Some recent commenters have noted that entries on this blog sometimes stray from the immediate topic of 'Responsible Nanotechnology'.
For example, Dan S. says:
I've got an impression that these days CRN is more concerned with problems of climate change, privacy, China, nuclear power, etc. rather then safe administration/development of molecular manufacturing.
There are a couple of explanations for this. One is that after years of writing articles on a fairly narrow range of subjects, it's hard to resist the temptation to occasionally throw in something different, like this, or this.
But a more substantive explanation has to do with how we are, over time, coming to see that the issues CRN is nominally concerned with are inextricably linked with a wide range of other topics.
Molecular manufacturing will not be developed in a vacuum, nor will it emerge unhindered into a welcoming world.
How, when, or even whether desktop nanofactories are finally produced will depend largely on external factors that have little or nothing to do with nanotech. This is a big drive behind our efforts to create a series of professional-quality scenarios about the near-future development of molecular manufacturing within the context of projected trends in science, technology, and global politics.
The task of designing effective policy toward safe development and responsible use of advanced nanotechnology is both highly complex and vitally important. A broad base of knowledge is required for that, including as good an understanding as we can get of the rapidly changing social, economic, and political systems that atomically-precise exponential manufacturing eventually will encounter. Those new conditions must be taken into account, because the world of circa 2020 is expected to be vastly different from 2007 -- and in developing responsible global solutions, context is everything.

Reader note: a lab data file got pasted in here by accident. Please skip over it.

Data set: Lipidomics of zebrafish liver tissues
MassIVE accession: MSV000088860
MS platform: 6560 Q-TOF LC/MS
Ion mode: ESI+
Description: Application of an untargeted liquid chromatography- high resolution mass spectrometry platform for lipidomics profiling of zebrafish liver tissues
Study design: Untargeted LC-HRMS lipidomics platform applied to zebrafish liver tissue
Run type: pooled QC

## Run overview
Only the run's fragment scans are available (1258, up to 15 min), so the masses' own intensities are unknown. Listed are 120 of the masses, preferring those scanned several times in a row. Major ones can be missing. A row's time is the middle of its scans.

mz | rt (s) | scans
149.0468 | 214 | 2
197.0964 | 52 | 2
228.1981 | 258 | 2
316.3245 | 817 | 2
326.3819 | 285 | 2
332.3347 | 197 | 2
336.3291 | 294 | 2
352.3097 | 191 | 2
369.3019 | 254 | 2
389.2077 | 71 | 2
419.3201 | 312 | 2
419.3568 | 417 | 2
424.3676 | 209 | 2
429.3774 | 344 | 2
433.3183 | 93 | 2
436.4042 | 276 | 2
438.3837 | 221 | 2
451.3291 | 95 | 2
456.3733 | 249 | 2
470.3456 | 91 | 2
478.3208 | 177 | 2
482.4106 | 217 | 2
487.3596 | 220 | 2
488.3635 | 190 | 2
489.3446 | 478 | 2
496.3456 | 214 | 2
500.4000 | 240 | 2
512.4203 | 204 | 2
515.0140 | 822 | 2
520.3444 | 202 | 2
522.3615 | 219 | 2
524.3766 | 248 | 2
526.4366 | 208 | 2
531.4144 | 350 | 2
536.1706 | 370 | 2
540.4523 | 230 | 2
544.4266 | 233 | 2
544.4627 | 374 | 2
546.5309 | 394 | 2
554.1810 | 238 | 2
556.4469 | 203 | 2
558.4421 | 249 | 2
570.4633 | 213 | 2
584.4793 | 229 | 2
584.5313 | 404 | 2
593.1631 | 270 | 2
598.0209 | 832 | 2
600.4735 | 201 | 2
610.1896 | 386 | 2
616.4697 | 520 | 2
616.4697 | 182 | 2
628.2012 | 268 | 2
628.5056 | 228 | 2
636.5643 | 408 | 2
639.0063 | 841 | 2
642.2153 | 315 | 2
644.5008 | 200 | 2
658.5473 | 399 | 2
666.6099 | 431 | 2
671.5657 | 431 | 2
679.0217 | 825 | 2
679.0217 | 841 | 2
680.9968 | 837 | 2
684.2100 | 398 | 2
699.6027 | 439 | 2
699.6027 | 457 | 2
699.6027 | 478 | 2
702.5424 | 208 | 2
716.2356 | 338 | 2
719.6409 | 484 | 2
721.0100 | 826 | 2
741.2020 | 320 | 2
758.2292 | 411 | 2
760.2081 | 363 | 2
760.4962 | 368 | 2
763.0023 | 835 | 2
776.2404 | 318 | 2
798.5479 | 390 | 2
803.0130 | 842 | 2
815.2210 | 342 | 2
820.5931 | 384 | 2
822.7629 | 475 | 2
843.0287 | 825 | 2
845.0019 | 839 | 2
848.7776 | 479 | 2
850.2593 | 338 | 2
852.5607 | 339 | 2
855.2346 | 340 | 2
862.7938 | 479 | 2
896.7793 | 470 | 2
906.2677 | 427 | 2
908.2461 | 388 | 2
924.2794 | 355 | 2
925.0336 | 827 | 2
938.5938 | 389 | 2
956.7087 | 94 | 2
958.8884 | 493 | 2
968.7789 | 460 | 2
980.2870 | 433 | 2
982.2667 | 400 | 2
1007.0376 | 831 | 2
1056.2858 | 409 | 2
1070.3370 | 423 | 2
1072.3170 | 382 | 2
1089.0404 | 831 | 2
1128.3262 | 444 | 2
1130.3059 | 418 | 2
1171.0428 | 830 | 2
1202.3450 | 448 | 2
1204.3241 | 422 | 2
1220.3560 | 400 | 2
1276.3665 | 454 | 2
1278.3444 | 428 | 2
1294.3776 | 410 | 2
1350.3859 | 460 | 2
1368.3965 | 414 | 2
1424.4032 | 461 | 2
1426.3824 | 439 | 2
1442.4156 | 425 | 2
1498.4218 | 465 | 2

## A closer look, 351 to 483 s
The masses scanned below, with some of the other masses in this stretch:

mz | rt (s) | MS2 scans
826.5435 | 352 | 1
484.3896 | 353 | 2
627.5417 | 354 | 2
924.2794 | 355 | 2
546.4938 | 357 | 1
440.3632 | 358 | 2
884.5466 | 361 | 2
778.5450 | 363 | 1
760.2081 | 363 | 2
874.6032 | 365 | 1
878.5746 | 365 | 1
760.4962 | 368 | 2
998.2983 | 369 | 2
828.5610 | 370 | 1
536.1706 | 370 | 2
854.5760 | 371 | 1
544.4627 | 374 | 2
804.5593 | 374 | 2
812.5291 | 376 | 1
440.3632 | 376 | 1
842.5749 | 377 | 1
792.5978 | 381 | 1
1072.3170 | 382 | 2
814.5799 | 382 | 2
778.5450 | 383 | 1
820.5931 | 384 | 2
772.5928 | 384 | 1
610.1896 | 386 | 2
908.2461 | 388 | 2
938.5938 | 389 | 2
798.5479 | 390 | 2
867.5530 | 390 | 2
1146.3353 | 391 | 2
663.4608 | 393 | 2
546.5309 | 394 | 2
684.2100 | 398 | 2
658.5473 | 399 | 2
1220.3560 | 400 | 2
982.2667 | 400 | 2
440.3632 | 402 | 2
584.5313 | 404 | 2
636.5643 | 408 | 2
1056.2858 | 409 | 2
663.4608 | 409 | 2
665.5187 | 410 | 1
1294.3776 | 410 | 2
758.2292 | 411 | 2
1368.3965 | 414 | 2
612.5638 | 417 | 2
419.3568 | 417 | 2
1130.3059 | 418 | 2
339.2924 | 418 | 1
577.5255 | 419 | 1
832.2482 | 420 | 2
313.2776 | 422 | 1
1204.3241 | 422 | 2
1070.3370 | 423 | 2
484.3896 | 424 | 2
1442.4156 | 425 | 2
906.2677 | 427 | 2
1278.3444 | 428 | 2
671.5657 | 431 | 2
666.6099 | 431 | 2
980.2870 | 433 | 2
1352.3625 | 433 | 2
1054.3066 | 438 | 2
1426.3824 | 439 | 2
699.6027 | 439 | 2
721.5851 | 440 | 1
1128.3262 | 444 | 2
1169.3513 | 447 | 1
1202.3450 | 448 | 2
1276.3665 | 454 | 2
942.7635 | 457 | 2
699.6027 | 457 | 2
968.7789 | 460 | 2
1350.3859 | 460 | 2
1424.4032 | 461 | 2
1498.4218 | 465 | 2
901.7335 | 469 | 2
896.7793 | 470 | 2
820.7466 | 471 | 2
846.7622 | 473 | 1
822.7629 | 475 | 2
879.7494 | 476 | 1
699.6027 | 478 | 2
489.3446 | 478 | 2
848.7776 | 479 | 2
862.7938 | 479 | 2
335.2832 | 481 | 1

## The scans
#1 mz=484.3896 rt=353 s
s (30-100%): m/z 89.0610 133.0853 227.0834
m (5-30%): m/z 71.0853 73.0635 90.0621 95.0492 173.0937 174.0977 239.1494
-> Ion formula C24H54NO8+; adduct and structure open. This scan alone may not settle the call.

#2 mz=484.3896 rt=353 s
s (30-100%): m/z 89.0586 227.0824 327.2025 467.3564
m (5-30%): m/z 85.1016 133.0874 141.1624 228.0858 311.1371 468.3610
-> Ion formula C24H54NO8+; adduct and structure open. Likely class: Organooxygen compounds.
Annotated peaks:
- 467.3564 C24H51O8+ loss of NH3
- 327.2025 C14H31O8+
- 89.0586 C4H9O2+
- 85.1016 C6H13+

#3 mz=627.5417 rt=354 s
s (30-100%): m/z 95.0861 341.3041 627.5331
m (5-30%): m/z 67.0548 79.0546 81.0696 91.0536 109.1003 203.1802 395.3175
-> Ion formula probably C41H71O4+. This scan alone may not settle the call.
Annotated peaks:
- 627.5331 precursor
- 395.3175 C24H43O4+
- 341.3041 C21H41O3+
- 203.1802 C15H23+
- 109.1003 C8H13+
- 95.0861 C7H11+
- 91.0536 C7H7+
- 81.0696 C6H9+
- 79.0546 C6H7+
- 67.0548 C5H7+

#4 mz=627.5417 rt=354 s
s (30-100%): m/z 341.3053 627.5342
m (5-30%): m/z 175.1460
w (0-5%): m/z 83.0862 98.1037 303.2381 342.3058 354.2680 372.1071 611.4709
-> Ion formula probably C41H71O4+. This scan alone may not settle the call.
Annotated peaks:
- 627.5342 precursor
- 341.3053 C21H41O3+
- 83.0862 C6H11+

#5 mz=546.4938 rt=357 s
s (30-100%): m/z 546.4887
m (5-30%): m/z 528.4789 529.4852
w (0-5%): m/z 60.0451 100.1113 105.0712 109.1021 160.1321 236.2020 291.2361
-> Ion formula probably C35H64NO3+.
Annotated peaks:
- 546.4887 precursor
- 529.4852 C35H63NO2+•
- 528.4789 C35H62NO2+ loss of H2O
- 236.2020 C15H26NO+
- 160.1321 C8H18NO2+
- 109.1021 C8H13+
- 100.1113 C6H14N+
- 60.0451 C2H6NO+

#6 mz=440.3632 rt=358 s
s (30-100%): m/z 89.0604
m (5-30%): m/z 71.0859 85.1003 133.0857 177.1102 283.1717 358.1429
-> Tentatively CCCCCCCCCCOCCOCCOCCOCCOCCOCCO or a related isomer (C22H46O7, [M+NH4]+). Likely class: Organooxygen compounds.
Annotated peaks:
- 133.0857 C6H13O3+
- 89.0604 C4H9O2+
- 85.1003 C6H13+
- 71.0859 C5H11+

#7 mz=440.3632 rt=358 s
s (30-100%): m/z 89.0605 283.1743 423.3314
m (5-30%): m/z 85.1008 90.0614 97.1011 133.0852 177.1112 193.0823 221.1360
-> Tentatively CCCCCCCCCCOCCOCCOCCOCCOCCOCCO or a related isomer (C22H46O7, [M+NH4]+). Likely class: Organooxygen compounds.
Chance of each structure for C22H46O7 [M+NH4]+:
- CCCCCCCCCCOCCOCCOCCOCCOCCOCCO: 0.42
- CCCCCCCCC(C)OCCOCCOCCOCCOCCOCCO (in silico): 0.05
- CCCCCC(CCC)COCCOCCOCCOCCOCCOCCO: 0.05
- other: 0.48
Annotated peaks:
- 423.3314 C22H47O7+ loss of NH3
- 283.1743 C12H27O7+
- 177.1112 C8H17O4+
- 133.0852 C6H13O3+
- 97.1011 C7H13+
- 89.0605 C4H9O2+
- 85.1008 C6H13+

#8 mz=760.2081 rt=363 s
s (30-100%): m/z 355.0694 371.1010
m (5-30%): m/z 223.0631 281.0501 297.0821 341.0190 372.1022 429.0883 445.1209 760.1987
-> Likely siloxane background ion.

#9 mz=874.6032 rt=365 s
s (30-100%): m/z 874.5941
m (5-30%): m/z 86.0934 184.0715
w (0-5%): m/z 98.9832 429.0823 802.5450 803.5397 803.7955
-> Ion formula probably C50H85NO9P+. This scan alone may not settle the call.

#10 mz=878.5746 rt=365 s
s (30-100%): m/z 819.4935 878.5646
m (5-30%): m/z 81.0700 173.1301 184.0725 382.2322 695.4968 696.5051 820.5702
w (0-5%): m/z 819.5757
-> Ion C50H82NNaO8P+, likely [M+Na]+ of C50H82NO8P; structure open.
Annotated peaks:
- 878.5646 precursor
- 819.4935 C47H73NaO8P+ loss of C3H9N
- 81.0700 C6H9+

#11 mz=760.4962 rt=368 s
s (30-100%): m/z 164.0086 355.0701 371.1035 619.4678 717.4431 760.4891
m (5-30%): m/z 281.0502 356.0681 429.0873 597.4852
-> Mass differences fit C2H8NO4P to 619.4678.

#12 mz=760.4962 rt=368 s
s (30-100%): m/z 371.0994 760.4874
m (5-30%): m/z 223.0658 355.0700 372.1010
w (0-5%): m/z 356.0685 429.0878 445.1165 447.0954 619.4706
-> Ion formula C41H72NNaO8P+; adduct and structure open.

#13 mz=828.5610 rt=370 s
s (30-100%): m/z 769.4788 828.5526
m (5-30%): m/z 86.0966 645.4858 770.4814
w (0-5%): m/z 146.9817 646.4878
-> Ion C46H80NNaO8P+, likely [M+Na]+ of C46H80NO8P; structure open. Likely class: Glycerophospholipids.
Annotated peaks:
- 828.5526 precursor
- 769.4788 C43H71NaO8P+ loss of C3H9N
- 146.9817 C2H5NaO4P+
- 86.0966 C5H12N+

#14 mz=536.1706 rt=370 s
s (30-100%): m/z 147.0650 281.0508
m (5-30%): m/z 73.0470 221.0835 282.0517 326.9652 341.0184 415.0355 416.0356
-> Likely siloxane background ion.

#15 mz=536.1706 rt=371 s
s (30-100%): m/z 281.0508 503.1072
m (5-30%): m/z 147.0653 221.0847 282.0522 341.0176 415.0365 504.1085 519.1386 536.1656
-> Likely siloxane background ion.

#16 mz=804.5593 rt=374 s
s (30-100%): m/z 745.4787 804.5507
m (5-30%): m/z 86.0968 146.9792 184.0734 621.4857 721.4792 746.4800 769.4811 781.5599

Jamais Cascio, CRN's new Director of Impacts Analysis, recently wrote a column for Nanotechnology Now that tackled a whole set of issues beyond the purely technical. He considered:
- Distribution methods for nanofactories
- Distribution methods for products
- Distribution methods for "toner"
- Physical reliability
- Physical safety
- Health and safety evaluations
- Knowledgeable users
- Ways to avoid abuse
- Political support
- Economic support
- Market acceptance
And that's just one circle of expansion outward from CRN's earlier concerns.
Expect to see much more of this -- including discussions of climate change, privacy, China, etc. -- as we strive to understand the world that awaits the development of desktop nanofactories. We'll try to relate those explorations as clearly as we can to the basic mission of the Center for Responsible Nanotechnology, but remember, we're on a journey here, a journey together into mostly unknown territory.